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Species Page - Synaxis jubararia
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scientific name    Synaxis jubararia    

common name     October Thorn

habitat
Deciduous and mixedwood forests and woodlands.

seasonality
Adults fly throughout September

identification
The October Thorn is one a several rather large geometrids that fly in the fall and have autumn-leaf colours of ochres and rust-brown. The discal spots are small and black but distinct; wings with a pointed protrusion at mid-margin. Similar to the extremely variable Prochoerodes transversata, but the PM line joins the wing margin in a straight line, while in transversata it angles sharply near the apex toward the thorax. S. pallulata, which occurs in the Crowsnest Pass region, is very similar, but has heavier crosslines and darker mottling. No structural differences between jubararia and pallulata are known.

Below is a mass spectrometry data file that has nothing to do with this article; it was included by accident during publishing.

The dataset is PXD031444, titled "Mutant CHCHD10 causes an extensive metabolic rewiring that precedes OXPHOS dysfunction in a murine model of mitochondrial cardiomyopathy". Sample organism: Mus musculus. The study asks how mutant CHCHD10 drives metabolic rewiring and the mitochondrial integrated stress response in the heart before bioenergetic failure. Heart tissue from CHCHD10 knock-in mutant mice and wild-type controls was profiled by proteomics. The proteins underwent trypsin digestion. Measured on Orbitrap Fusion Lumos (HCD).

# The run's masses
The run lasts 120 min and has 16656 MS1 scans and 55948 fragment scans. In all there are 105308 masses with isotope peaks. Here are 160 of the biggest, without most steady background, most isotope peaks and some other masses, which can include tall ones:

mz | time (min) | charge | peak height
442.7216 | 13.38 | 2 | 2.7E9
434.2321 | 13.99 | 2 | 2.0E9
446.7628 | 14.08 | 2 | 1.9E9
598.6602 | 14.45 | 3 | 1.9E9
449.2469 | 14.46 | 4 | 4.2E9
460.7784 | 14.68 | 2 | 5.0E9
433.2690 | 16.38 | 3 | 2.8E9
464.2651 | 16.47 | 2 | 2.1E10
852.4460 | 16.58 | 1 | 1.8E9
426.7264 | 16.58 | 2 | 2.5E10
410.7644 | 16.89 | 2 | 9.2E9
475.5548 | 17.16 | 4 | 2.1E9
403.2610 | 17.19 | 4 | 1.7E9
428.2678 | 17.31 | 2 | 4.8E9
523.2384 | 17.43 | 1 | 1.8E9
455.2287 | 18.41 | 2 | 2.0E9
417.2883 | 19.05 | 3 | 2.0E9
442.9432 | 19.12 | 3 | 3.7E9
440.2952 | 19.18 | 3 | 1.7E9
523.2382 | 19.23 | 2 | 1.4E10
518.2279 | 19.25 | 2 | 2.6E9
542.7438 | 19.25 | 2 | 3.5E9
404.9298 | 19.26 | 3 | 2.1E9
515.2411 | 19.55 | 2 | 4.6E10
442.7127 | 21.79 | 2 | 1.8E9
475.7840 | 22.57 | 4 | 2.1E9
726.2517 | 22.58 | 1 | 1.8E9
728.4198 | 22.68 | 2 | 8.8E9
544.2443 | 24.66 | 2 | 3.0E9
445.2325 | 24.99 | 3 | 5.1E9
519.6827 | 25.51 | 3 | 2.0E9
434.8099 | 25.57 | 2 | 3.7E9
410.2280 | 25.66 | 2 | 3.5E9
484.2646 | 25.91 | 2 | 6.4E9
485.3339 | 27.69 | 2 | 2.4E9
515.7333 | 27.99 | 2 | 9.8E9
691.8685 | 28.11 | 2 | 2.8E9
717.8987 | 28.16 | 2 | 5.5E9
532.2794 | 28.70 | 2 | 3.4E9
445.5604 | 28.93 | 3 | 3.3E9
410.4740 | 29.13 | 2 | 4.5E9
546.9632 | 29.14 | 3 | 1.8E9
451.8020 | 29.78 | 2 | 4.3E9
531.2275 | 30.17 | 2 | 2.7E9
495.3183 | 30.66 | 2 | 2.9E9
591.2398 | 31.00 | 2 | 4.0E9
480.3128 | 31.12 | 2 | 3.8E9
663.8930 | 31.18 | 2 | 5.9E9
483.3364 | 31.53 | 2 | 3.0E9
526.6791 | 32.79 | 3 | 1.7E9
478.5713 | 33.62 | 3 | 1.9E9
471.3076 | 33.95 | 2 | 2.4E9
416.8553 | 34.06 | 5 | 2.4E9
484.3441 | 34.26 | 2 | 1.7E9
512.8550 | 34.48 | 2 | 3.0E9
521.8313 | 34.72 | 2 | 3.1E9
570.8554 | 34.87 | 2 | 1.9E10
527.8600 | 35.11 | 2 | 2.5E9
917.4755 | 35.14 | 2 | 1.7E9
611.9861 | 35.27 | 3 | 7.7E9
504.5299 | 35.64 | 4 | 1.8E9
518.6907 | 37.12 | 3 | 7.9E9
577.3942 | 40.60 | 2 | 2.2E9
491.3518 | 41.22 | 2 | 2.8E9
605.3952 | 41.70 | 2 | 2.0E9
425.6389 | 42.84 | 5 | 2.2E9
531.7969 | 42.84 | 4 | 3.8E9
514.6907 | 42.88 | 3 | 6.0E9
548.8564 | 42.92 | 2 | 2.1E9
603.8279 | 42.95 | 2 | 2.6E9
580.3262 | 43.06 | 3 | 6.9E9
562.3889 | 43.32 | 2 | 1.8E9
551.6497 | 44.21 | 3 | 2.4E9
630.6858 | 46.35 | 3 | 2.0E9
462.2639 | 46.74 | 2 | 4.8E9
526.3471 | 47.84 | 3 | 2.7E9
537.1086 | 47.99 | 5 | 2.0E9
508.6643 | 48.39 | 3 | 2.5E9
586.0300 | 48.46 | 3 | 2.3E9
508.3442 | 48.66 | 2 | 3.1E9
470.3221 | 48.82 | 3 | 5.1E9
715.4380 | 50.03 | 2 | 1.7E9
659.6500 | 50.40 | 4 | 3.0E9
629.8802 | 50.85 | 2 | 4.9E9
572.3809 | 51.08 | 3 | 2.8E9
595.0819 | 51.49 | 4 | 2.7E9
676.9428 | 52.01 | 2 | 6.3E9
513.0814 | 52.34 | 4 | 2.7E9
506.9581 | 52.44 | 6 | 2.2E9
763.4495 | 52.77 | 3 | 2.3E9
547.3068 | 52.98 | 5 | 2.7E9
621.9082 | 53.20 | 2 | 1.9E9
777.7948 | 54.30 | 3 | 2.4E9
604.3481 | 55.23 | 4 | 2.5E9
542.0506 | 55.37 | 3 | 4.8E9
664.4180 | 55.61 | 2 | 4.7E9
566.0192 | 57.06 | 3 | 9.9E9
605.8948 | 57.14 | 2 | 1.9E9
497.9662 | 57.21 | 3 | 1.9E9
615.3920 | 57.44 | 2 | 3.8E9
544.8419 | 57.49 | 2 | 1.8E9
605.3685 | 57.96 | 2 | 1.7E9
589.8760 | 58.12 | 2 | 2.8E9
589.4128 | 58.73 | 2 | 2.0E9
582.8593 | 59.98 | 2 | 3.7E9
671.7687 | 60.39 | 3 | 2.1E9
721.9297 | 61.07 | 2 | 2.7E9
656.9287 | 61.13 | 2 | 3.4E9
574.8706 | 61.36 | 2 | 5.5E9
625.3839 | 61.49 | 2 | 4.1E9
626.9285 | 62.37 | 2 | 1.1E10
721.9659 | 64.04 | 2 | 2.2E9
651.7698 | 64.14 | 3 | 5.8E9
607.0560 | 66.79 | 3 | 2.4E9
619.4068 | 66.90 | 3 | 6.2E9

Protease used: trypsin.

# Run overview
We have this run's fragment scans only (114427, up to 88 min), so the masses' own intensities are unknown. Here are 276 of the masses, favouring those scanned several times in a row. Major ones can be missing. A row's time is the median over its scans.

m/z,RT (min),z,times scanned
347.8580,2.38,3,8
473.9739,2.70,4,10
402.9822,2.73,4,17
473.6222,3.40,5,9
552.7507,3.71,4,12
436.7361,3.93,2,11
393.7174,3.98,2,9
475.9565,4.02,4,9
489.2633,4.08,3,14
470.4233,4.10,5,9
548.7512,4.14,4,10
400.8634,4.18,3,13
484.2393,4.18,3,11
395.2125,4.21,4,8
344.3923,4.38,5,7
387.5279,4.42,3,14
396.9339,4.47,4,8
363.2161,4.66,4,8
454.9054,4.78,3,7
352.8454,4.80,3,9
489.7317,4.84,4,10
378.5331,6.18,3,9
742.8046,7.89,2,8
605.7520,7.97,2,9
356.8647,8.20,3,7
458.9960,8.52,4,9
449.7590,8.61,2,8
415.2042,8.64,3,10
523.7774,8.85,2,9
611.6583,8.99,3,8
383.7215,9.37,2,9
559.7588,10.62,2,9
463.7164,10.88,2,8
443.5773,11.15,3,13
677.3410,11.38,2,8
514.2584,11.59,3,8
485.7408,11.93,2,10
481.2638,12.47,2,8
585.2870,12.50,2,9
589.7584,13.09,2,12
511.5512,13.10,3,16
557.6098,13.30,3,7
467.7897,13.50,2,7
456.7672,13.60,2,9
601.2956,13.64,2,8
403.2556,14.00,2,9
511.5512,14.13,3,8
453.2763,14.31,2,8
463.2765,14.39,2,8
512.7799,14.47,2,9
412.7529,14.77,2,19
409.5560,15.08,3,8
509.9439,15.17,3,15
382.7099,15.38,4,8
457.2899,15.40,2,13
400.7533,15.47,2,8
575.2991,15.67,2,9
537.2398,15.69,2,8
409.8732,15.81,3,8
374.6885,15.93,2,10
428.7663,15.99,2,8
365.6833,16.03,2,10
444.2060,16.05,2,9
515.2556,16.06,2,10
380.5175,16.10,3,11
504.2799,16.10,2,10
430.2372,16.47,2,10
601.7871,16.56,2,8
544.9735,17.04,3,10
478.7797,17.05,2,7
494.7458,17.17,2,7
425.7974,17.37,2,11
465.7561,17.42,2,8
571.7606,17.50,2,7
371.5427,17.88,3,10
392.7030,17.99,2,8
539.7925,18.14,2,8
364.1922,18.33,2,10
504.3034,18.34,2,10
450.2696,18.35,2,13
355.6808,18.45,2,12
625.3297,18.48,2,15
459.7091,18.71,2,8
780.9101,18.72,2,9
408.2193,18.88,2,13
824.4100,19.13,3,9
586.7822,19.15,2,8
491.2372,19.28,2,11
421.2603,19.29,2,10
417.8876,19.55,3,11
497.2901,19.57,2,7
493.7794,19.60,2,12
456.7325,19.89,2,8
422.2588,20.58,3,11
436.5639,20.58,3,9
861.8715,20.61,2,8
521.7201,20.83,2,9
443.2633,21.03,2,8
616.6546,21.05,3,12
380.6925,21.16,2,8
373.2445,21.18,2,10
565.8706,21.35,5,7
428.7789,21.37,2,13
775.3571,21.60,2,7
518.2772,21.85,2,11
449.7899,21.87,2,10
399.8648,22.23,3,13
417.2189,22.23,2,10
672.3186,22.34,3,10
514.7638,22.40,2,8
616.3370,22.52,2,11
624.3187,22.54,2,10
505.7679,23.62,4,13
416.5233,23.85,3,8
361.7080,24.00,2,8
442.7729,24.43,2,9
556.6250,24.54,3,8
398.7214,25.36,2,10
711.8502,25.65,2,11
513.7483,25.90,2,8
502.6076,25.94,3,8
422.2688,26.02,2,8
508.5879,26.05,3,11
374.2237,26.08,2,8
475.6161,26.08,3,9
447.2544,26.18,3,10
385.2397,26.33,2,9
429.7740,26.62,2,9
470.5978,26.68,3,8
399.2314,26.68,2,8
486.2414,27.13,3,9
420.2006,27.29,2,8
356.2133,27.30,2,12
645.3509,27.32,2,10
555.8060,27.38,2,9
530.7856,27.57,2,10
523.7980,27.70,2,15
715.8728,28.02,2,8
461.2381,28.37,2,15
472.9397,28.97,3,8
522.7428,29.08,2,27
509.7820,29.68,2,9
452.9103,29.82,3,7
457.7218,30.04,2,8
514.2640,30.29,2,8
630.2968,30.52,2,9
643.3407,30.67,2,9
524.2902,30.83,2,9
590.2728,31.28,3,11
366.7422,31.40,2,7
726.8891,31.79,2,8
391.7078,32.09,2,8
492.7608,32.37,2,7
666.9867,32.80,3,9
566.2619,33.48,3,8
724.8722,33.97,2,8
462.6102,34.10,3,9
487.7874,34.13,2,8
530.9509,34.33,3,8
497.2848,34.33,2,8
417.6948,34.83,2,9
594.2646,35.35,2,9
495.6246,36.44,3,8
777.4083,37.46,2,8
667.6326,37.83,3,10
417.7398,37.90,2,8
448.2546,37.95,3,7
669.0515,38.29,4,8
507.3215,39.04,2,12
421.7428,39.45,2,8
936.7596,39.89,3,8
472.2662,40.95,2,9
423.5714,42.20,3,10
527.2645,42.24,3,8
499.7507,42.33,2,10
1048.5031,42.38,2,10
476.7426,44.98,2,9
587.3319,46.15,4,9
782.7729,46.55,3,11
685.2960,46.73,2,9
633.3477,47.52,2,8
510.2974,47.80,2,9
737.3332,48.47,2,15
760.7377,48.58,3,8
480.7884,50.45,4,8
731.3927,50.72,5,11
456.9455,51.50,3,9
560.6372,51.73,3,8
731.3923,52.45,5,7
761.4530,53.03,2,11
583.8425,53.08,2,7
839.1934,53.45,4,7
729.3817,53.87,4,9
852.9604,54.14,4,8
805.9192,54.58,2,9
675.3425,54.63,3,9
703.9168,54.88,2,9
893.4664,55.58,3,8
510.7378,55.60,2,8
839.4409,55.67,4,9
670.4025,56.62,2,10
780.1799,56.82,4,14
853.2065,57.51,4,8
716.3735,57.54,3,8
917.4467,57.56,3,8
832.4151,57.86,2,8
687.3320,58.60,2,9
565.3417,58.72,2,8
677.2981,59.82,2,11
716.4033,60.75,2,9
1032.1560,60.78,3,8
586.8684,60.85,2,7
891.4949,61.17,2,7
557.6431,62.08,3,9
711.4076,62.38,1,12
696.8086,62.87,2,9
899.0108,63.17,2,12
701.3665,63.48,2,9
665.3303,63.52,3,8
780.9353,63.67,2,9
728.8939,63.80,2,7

life history
The marbled grey-brown larvae have a large dorsal hump on the thorax, and resemble twigs (Ives & Wong 1988). The egg likely overwinters, and adults are nocturnal and come to light.

conservation
Not of concern.

diet info
Larvae feed on deciduous shrubs, particularly willows (Salix) and alder (Alnus), also on birch (Betula), poplars (Populus) and dogwood (Cornus (McGuffin 1987).

range
Essentially a western species, but occurring east to central Saskatchewan, south to CA (McGuffin 1987).

quick link
http://entomology.museums.ualberta.ca/searching_species_details.php?s=4309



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References (2)
Specimen Info
There are 74 specimens of this species in the online database
Map Distribution
Adult Seasonal Distributioncreate a collection histogram with specimens
Specimen List (74)
Related Links
Moth Photographers Group

 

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